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How to boot Windows when Bitlocker enabled with key sealed in TPM

From: Chris Murphy
Subject: How to boot Windows when Bitlocker enabled with key sealed in TPM
Date: Mon, 7 Feb 2022 16:48:43 -0700


It's increasingly common to see Windows 10 systems with full disk
encryption (BitLocker) enabled out of the box, with the encryption key
sealed in the TPM 2.0. [1][2][3]

The system uses Measured Boot to determine if boot related components
have been tampered with, and if not, the BitLocker key is unsealed by
the TPM, and the system boots normally.

The problem is that with dual boot Linux systems, typically this means
shim followed by GRUB are loaded, altering the PCR values used for
sealing the BitLocker key, and the key is not unsealed. That means the
user is left looking at a BitLocker recovery window instead of getting
a successful boot whenever they boot the GRUB menu entry, e.g.:

### BEGIN /etc/grub.d/30_os-prober ###
menuentry 'Windows Boot Manager (on /dev/nvme0n1p1)' --class windows
--class os $menuentry_id_option 'osprober-efi-DA43-2963' {
    insmod part_gpt
    insmod fat
    search --no-floppy --fs-uuid --set=root DA43-2963
    chainloader /EFI/Microsoft/Boot/bootmgfw.efi

One idea I've heard floated is, having GRUB alter efivars such that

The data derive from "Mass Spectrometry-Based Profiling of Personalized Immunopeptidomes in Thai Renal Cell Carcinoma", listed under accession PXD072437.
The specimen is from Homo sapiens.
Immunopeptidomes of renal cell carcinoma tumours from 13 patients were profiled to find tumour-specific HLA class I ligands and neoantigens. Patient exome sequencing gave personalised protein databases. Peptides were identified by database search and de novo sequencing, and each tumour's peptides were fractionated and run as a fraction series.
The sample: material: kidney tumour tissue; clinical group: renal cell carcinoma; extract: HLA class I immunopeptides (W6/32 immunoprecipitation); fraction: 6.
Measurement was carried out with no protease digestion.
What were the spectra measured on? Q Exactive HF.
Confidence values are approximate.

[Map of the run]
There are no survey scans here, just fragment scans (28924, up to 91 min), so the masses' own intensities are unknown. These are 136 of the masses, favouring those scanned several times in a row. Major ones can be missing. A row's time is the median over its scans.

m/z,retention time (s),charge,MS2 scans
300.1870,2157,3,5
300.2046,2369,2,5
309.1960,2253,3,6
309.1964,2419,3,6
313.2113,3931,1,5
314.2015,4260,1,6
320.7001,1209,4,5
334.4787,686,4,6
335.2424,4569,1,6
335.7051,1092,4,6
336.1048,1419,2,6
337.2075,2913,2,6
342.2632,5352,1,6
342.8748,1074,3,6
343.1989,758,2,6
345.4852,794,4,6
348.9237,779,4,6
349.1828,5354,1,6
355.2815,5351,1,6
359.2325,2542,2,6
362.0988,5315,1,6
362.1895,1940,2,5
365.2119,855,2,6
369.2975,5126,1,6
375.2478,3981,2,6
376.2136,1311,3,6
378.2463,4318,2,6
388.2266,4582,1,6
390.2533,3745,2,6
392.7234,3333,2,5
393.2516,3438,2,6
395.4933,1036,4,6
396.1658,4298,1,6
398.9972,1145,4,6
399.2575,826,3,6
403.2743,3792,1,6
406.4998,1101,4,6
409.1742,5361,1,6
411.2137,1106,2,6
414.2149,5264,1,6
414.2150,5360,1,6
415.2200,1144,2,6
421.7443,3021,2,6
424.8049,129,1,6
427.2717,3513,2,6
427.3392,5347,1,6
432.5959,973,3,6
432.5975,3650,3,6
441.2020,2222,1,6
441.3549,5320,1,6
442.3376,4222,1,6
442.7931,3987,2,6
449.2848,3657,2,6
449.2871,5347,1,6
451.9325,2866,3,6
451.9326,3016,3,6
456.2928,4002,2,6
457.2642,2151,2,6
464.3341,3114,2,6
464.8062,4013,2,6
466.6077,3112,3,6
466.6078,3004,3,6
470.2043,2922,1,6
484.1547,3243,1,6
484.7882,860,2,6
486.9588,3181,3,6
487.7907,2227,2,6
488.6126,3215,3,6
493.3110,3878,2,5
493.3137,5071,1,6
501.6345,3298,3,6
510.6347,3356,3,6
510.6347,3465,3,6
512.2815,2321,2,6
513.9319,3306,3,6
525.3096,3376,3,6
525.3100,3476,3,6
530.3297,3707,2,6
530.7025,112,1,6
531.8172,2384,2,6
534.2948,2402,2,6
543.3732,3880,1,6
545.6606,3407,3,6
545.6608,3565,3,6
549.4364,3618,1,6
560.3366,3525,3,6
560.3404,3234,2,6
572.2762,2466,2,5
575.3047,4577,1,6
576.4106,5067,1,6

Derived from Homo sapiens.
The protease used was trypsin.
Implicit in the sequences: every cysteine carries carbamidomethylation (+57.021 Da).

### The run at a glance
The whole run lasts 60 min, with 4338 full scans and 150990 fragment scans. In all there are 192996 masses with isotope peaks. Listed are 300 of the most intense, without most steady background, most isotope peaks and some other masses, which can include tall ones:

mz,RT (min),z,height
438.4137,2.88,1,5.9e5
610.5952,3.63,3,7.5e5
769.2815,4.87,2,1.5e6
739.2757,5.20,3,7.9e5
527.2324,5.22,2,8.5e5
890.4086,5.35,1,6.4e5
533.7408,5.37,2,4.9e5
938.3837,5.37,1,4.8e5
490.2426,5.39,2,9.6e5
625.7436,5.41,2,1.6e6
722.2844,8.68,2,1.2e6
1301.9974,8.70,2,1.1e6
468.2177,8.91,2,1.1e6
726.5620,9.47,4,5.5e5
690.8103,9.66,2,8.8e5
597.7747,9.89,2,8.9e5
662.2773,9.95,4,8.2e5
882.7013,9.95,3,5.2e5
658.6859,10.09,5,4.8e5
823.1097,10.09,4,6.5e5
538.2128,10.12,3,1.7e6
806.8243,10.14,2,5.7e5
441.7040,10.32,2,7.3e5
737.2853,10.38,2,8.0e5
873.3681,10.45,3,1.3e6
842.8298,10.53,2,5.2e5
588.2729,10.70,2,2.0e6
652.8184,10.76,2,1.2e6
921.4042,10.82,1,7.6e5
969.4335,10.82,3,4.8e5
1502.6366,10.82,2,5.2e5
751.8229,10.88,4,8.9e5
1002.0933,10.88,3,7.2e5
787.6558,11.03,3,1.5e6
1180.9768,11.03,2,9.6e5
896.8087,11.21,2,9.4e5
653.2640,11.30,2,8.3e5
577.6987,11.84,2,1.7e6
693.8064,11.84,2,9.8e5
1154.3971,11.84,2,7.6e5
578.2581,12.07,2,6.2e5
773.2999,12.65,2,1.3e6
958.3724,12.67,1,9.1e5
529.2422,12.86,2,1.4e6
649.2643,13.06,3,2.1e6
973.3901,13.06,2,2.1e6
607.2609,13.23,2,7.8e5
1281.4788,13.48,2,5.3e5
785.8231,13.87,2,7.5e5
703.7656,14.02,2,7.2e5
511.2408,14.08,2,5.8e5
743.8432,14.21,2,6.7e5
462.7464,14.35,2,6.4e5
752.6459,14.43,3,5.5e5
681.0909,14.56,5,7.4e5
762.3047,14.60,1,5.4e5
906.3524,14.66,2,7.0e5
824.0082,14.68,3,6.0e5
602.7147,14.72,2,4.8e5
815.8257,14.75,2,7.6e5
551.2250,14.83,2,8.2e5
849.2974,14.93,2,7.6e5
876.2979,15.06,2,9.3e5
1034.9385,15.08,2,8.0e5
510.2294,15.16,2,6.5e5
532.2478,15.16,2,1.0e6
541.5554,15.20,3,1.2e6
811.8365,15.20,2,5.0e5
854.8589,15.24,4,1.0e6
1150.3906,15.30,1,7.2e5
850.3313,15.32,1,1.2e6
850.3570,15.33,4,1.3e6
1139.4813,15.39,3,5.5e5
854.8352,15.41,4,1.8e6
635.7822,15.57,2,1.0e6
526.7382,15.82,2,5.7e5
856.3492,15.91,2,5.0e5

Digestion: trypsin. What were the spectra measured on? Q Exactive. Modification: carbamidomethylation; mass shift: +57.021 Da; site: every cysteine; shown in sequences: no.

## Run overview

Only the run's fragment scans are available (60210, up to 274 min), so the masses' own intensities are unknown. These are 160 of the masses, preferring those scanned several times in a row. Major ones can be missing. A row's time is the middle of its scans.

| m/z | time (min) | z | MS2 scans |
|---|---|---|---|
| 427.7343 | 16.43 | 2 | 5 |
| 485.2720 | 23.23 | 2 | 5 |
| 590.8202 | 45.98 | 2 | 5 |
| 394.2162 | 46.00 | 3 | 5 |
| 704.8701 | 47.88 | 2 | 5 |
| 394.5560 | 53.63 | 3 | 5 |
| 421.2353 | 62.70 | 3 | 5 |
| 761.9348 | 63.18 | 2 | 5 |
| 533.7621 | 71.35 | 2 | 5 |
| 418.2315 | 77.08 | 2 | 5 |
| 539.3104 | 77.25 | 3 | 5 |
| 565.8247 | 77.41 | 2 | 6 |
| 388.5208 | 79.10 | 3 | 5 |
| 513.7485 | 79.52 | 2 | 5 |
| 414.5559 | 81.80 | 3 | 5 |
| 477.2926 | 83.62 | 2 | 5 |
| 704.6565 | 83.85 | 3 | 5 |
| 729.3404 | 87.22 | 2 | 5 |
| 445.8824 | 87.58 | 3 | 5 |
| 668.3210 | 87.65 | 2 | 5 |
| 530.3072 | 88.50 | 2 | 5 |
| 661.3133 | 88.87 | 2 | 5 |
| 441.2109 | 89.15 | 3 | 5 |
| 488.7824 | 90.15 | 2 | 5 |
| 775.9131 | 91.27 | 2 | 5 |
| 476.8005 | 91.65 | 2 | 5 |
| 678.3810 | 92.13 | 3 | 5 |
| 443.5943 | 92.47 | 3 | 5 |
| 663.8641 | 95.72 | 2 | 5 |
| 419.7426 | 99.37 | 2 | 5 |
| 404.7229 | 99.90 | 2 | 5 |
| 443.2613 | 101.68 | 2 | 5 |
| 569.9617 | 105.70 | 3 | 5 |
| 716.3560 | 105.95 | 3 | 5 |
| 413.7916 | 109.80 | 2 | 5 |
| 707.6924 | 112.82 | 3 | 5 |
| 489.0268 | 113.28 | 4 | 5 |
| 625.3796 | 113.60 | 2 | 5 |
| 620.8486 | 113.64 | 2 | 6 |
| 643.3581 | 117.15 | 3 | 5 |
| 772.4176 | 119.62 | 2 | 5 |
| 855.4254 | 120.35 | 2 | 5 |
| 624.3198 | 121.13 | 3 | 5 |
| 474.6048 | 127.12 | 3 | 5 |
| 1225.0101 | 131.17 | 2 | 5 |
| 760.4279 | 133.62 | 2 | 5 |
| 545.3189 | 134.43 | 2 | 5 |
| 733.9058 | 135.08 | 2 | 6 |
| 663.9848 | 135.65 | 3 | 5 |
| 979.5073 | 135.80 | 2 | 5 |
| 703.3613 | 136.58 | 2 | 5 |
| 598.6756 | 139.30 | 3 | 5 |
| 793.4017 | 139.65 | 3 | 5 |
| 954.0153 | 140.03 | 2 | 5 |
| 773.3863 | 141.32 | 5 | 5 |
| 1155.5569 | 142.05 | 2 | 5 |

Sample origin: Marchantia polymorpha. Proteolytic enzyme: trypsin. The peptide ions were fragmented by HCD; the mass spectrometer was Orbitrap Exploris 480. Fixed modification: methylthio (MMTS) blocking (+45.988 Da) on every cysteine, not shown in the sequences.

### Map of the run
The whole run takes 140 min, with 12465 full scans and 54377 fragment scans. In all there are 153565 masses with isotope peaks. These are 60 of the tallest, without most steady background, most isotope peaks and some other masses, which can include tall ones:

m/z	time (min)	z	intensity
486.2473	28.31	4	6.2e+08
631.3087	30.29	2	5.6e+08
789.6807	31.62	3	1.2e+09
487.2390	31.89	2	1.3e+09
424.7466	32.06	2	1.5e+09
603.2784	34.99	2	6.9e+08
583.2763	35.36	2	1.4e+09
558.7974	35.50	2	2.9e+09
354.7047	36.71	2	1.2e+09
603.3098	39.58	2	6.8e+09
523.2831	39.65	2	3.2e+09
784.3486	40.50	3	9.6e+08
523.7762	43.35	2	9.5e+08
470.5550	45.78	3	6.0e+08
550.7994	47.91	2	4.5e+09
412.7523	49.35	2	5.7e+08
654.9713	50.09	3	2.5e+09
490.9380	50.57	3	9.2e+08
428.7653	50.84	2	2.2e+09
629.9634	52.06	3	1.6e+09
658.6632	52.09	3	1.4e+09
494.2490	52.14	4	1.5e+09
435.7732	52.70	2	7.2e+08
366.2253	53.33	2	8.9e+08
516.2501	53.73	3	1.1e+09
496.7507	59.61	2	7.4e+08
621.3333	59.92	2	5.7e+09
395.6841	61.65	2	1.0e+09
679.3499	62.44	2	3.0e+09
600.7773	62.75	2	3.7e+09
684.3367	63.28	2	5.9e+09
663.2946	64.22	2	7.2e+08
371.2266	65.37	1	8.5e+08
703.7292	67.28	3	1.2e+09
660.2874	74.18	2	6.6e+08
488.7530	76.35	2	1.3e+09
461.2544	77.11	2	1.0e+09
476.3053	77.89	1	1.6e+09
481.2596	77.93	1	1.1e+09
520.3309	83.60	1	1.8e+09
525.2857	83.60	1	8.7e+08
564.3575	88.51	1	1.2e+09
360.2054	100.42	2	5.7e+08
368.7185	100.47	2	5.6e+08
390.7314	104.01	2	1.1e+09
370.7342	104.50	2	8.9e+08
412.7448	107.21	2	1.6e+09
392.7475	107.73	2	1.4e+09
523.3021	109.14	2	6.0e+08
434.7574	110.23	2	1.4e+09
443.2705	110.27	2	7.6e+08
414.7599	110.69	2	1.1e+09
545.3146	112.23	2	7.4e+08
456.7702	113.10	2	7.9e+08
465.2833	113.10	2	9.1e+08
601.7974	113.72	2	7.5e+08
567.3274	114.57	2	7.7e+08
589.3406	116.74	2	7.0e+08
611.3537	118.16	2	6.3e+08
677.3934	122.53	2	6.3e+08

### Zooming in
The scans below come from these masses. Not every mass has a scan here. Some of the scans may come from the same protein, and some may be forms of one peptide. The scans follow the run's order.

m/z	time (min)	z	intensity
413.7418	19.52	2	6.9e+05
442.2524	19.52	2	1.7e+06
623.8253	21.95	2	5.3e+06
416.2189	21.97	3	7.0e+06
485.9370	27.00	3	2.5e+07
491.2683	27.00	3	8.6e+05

BootNext is changed to do a one time boot of Windows, instead of using
chainloader. If BIOS, use chainloader as now. If UEFI, set BootNext
efi variable? This has the benefit of working even on UEFI systems
which aren't BitLocker encrypted.

Can GRUB modify efivars now? If not, what work would be needed to
enable GRUB to modify efivars? Alternatives?

[2] BitLocker Encryption is enabled, by default, on computers that
support Modern Standby.
[3] I have a Lenovo Thinkpad X1 Carbon Gen 7, fairly popular hardware
but also not the newest available, it came with Windows 10
preinstalled. And Bitlocker was enabled out of the box. I wiped the
laptop clean and installed Windows 10 from ISO downloaded from Same thing, following the clean install, full disk
encryption is enabled. I did not opt-in. This likely will expand due
to the Windows 11 requirement that supporting hardware have TPM 2.0.

Chris Murphy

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